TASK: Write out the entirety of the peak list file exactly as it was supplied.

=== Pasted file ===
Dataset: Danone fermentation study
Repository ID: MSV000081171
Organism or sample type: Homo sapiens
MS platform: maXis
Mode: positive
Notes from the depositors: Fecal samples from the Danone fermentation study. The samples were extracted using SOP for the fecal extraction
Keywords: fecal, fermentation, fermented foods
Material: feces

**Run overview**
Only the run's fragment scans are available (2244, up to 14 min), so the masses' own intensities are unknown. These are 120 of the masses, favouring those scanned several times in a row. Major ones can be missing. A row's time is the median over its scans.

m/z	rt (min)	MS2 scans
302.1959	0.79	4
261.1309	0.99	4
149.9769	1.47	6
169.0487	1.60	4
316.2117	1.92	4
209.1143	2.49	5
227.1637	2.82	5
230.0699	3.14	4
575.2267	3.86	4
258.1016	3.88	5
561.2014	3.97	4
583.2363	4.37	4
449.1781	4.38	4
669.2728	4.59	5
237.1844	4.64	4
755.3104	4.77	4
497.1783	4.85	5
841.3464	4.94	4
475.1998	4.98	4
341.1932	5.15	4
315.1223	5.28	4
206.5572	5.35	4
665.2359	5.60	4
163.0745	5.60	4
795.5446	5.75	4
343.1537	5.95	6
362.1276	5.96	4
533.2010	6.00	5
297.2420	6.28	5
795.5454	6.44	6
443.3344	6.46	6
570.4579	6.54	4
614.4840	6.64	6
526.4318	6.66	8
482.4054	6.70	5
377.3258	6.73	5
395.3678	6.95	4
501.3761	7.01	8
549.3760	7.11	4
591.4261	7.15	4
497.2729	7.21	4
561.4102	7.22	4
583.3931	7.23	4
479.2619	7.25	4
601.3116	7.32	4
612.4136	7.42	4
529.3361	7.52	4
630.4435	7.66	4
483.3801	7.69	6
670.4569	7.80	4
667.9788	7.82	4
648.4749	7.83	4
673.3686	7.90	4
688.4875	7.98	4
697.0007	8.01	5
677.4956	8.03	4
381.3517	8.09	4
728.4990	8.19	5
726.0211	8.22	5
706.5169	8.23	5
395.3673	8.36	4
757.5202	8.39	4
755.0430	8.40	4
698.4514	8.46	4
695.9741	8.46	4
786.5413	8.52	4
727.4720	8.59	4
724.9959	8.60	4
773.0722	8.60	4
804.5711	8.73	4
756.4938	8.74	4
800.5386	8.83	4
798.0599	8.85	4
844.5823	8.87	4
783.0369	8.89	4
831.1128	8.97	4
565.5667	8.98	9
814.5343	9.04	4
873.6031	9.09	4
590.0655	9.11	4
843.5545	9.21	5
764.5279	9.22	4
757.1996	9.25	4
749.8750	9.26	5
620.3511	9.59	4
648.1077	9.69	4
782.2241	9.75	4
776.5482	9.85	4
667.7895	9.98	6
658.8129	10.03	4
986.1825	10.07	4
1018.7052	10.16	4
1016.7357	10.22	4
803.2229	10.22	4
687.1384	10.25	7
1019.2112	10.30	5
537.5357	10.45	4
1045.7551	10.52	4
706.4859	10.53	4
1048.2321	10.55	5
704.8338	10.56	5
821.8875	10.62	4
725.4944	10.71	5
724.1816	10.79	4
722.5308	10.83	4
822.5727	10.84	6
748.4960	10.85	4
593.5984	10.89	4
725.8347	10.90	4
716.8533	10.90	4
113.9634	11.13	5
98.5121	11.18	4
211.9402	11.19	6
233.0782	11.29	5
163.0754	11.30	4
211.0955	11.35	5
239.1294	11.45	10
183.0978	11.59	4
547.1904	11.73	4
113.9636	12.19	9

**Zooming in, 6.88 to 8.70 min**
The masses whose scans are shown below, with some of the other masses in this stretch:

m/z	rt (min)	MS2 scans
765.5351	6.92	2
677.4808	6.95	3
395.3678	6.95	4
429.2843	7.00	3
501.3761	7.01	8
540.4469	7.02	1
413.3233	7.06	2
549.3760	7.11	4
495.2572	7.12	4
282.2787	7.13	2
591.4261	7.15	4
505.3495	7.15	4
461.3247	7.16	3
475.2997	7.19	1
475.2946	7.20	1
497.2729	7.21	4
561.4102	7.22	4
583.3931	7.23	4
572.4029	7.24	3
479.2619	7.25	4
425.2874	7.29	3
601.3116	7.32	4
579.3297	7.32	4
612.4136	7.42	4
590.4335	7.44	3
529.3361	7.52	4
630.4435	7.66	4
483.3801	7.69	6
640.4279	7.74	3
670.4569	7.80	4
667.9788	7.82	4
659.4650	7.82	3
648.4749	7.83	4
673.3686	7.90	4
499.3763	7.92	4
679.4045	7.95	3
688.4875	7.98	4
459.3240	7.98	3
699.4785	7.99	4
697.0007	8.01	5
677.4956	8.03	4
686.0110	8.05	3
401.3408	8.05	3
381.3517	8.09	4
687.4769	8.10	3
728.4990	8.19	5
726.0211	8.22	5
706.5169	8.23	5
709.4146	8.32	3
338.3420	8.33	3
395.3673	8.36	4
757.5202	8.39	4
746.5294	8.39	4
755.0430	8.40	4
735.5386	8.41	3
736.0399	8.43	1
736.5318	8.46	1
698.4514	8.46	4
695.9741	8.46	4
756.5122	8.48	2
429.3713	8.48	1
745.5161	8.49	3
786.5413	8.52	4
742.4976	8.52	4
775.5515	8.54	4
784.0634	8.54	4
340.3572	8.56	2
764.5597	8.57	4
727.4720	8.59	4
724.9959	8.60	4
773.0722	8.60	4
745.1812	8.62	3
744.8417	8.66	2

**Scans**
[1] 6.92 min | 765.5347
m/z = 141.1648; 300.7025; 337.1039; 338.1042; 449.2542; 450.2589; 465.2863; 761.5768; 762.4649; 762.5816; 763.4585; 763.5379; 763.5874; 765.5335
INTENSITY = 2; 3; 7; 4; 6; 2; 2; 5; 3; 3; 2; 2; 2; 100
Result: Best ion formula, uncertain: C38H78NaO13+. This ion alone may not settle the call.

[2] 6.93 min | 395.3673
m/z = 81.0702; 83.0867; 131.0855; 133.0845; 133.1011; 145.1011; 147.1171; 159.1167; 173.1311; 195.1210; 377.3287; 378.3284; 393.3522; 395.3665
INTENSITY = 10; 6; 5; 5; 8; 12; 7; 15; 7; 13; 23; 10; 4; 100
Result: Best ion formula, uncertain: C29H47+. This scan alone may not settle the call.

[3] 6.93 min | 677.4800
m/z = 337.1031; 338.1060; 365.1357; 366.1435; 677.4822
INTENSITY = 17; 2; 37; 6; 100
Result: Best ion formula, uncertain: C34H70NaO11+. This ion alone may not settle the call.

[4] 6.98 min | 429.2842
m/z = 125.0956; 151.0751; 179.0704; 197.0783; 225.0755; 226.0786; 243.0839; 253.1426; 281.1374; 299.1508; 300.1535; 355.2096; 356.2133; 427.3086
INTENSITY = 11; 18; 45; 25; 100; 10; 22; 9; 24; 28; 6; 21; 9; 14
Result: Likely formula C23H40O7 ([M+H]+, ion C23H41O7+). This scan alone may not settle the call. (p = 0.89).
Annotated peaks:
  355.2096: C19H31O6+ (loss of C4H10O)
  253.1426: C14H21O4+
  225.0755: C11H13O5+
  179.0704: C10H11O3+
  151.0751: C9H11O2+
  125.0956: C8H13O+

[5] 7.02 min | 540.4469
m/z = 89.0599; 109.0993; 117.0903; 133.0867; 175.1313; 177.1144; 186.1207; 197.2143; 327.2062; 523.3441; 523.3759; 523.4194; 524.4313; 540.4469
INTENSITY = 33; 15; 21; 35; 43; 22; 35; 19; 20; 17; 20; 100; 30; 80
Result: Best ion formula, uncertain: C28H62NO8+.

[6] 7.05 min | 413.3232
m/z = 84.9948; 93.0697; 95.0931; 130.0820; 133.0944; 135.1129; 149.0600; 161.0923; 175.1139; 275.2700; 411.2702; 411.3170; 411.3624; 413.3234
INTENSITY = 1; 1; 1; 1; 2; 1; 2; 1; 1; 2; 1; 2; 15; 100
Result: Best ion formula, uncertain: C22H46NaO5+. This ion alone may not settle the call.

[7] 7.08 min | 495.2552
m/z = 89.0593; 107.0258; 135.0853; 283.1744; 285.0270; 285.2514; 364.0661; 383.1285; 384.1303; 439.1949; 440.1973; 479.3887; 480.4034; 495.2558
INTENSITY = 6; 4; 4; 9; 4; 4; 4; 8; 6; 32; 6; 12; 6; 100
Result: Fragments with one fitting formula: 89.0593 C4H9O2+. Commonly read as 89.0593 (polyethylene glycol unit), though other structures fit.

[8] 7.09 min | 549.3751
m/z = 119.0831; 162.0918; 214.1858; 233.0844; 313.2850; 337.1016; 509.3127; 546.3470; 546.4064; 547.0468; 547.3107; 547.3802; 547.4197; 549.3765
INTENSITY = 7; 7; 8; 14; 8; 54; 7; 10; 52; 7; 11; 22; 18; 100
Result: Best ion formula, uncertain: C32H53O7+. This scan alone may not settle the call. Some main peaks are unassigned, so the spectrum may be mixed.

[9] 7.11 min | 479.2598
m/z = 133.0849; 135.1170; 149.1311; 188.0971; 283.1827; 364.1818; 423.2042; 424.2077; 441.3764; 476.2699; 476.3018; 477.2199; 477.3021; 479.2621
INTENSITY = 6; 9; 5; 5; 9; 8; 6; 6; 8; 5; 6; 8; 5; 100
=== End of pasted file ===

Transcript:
Dataset: Danone fermentation study
Repository ID: MSV000081171
Organism or sample type: Homo sapiens
MS platform: maXis
Mode: positive
Notes from the depositors: Fecal samples from the Danone fermentation study. The samples were extracted using SOP for the fecal extraction
Keywords: fecal, fermentation, fermented foods
Material: feces

**Run overview**
Only the run's fragment scans are available (2244, up to 14 min), so the masses' own intensities are unknown. These are 120 of the masses, favouring those scanned several times in a row. Major ones can be missing. A row's time is the median over its scans.

m/z	rt (min)	MS2 scans
302.1959	0.79	4
261.1309	0.99	4
149.9769	1.47	6
169.0487	1.60	4
316.2117	1.92	4
209.1143	2.49	5
227.1637	2.82	5
230.0699	3.14	4
575.2267	3.86	4
258.1016	3.88	5
561.2014	3.97	4
583.2363	4.37	4
449.1781	4.38	4
669.2728	4.59	5
237.1844	4.64	4
755.3104	4.77	4
497.1783	4.85	5
841.3464	4.94	4
475.1998	4.98	4
341.1932	5.15	4
315.1223	5.28	4
206.5572	5.35	4
665.2359	5.60	4
163.0745	5.60	4
795.5446	5.75	4
343.1537	5.95	6
362.1276	5.96	4
533.2010	6.00	5
297.2420	6.28	5
795.5454	6.44	6
443.3344	6.46	6
570.4579	6.54	4
614.4840	6.64	6
526.4318	6.66	8
482.4054	6.70	5
377.3258	6.73	5
395.3678	6.95	4
501.3761	7.01	8
549.3760	7.11	4
591.4261	7.15	4
497.2729	7.21	4
561.4102	7.22	4
583.3931	7.23	4
479.2619	7.25	4
601.3116	7.32	4
612.4136	7.42	4
529.3361	7.52	4
630.4435	7.66	4
483.3801	7.69	6
670.4569	7.80	4
667.9788	7.82	4
648.4749	7.83	4
673.3686	7.90	4
688.4875	7.98	4
697.0007	8.01	5
677.4956	8.03	4
381.3517	8.09	4
728.4990	8.19	5
726.0211	8.22	5
706.5169	8.23	5
395.3673	8.36	4
757.5202	8.39	4
755.0430	8.40	4
698.4514	8.46	4
695.9741	8.46	4
786.5413	8.52	4
727.4720	8.59	4
724.9959	8.60	4
773.0722	8.60	4
804.5711	8.73	4
756.4938	8.74	4
800.5386	8.83	4
798.0599	8.85	4
844.5823	8.87	4
783.0369	8.89	4
831.1128	8.97	4
565.5667	8.98	9
814.5343	9.04	4
873.6031	9.09	4
590.0655	9.11	4
843.5545	9.21	5
764.5279	9.22	4
757.1996	9.25	4
749.8750	9.26	5
620.3511	9.59	4
648.1077	9.69	4
782.2241	9.75	4
776.5482	9.85	4
667.7895	9.98	6
658.8129	10.03	4
986.1825	10.07	4
1018.7052	10.16	4
1016.7357	10.22	4
803.2229	10.22	4
687.1384	10.25	7
1019.2112	10.30	5
537.5357	10.45	4
1045.7551	10.52	4
706.4859	10.53	4
1048.2321	10.55	5
704.8338	10.56	5
821.8875	10.62	4
725.4944	10.71	5
724.1816	10.79	4
722.5308	10.83	4
822.5727	10.84	6
748.4960	10.85	4
593.5984	10.89	4
725.8347	10.90	4
716.8533	10.90	4
113.9634	11.13	5
98.5121	11.18	4
211.9402	11.19	6
233.0782	11.29	5
163.0754	11.30	4
211.0955	11.35	5
239.1294	11.45	10
183.0978	11.59	4
547.1904	11.73	4
113.9636	12.19	9

**Zooming in, 6.88 to 8.70 min**
The masses whose scans are shown below, with some of the other masses in this stretch:

m/z	rt (min)	MS2 scans
765.5351	6.92	2
677.4808	6.95	3
395.3678	6.95	4
429.2843	7.00	3
501.3761	7.01	8
540.4469	7.02	1
413.3233	7.06	2
549.3760	7.11	4
495.2572	7.12	4
282.2787	7.13	2
591.4261	7.15	4
505.3495	7.15	4
461.3247	7.16	3
475.2997	7.19	1
475.2946	7.20	1
497.2729	7.21	4
561.4102	7.22	4
583.3931	7.23	4
572.4029	7.24	3
479.2619	7.25	4
425.2874	7.29	3
601.3116	7.32	4
579.3297	7.32	4
612.4136	7.42	4
590.4335	7.44	3
529.3361	7.52	4
630.4435	7.66	4
483.3801	7.69	6
640.4279	7.74	3
670.4569	7.80	4
667.9788	7.82	4
659.4650	7.82	3
648.4749	7.83	4
673.3686	7.90	4
499.3763	7.92	4
679.4045	7.95	3
688.4875	7.98	4
459.3240	7.98	3
699.4785	7.99	4
697.0007	8.01	5
677.4956	8.03	4
686.0110	8.05	3
401.3408	8.05	3
381.3517	8.09	4
687.4769	8.10	3
728.4990	8.19	5
726.0211	8.22	5
706.5169	8.23	5
709.4146	8.32	3
338.3420	8.33	3
395.3673	8.36	4
757.5202	8.39	4
746.5294	8.39	4
755.0430	8.40	4
735.5386	8.41	3
736.0399	8.43	1
736.5318	8.46	1
698.4514	8.46	4
695.9741	8.46	4
756.5122	8.48	2
429.3713	8.48	1
745.5161	8.49	3
786.5413	8.52	4
742.4976	8.52	4
775.5515	8.54	4
784.0634	8.54	4
340.3572	8.56	2
764.5597	8.57	4
727.4720	8.59	4
724.9959	8.60	4
773.0722	8.60	4
745.1812	8.62	3
744.8417	8.66	2

**Scans**
[1] 6.92 min | 765.5347
m/z = 141.1648; 300.7025; 337.1039; 338.1042; 449.2542; 450.2589; 465.2863; 761.5768; 762.4649; 762.5816; 763.4585; 763.5379; 763.5874; 765.5335
INTENSITY = 2; 3; 7; 4; 6; 2; 2; 5; 3; 3; 2; 2; 2; 100
Result: Best ion formula, uncertain: C38H78NaO13+. This ion alone may not settle the call.

[2] 6.93 min | 395.3673
m/z = 81.0702; 83.0867; 131.0855; 133.0845; 133.1011; 145.1011; 147.1171; 159.1167; 173.1311; 195.1210; 377.3287; 378.3284; 393.3522; 395.3665
INTENSITY = 10; 6; 5; 5; 8; 12; 7; 15; 7; 13; 23; 10; 4; 100
Result: Best ion formula, uncertain: C29H47+. This scan alone may not settle the call.

[3] 6.93 min | 677.4800
m/z = 337.1031; 338.1060; 365.1357; 366.1435; 677.4822
INTENSITY = 17; 2; 37; 6; 100
Result: Best ion formula, uncertain: C34H70NaO11+. This ion alone may not settle the call.

[4] 6.98 min | 429.2842
m/z = 125.0956; 151.0751; 179.0704; 197.0783; 225.0755; 226.0786; 243.0839; 253.1426; 281.1374; 299.1508; 300.1535; 355.2096; 356.2133; 427.3086
INTENSITY = 11; 18; 45; 25; 100; 10; 22; 9; 24; 28; 6; 21; 9; 14
Result: Likely formula C23H40O7 ([M+H]+, ion C23H41O7+). This scan alone may not settle the call. (p = 0.89).
Annotated peaks:
  355.2096: C19H31O6+ (loss of C4H10O)
  253.1426: C14H21O4+
  225.0755: C11H13O5+
  179.0704: C10H11O3+
  151.0751: C9H11O2+
  125.0956: C8H13O+

[5] 7.02 min | 540.4469
m/z = 89.0599; 109.0993; 117.0903; 133.0867; 175.1313; 177.1144; 186.1207; 197.2143; 327.2062; 523.3441; 523.3759; 523.4194; 524.4313; 540.4469
INTENSITY = 33; 15; 21; 35; 43; 22; 35; 19; 20; 17; 20; 100; 30; 80
Result: Best ion formula, uncertain: C28H62NO8+.

[6] 7.05 min | 413.3232
m/z = 84.9948; 93.0697; 95.0931; 130.0820; 133.0944; 135.1129; 149.0600; 161.0923; 175.1139; 275.2700; 411.2702; 411.3170; 411.3624; 413.3234
INTENSITY = 1; 1; 1; 1; 2; 1; 2; 1; 1; 2; 1; 2; 15; 100
Result: Best ion formula, uncertain: C22H46NaO5+. This ion alone may not settle the call.

[7] 7.08 min | 495.2552
m/z = 89.0593; 107.0258; 135.0853; 283.1744; 285.0270; 285.2514; 364.0661; 383.1285; 384.1303; 439.1949; 440.1973; 479.3887; 480.4034; 495.2558
INTENSITY = 6; 4; 4; 9; 4; 4; 4; 8; 6; 32; 6; 12; 6; 100
Result: Fragments with one fitting formula: 89.0593 C4H9O2+. Commonly read as 89.0593 (polyethylene glycol unit), though other structures fit.

[8] 7.09 min | 549.3751
m/z = 119.0831; 162.0918; 214.1858; 233.0844; 313.2850; 337.1016; 509.3127; 546.3470; 546.4064; 547.0468; 547.3107; 547.3802; 547.4197; 549.3765
INTENSITY = 7; 7; 8; 14; 8; 54; 7; 10; 52; 7; 11; 22; 18; 100
Result: Best ion formula, uncertain: C32H53O7+. This scan alone may not settle the call. Some main peaks are unassigned, so the spectrum may be mixed.

[9] 7.11 min | 479.2598
m/z = 133.0849; 135.1170; 149.1311; 188.0971; 283.1827; 364.1818; 423.2042; 424.2077; 441.3764; 476.2699; 476.3018; 477.2199; 477.3021; 479.2621
INTENSITY = 6; 9; 5; 5; 9; 8; 6; 6; 8; 5; 6; 8; 5; 100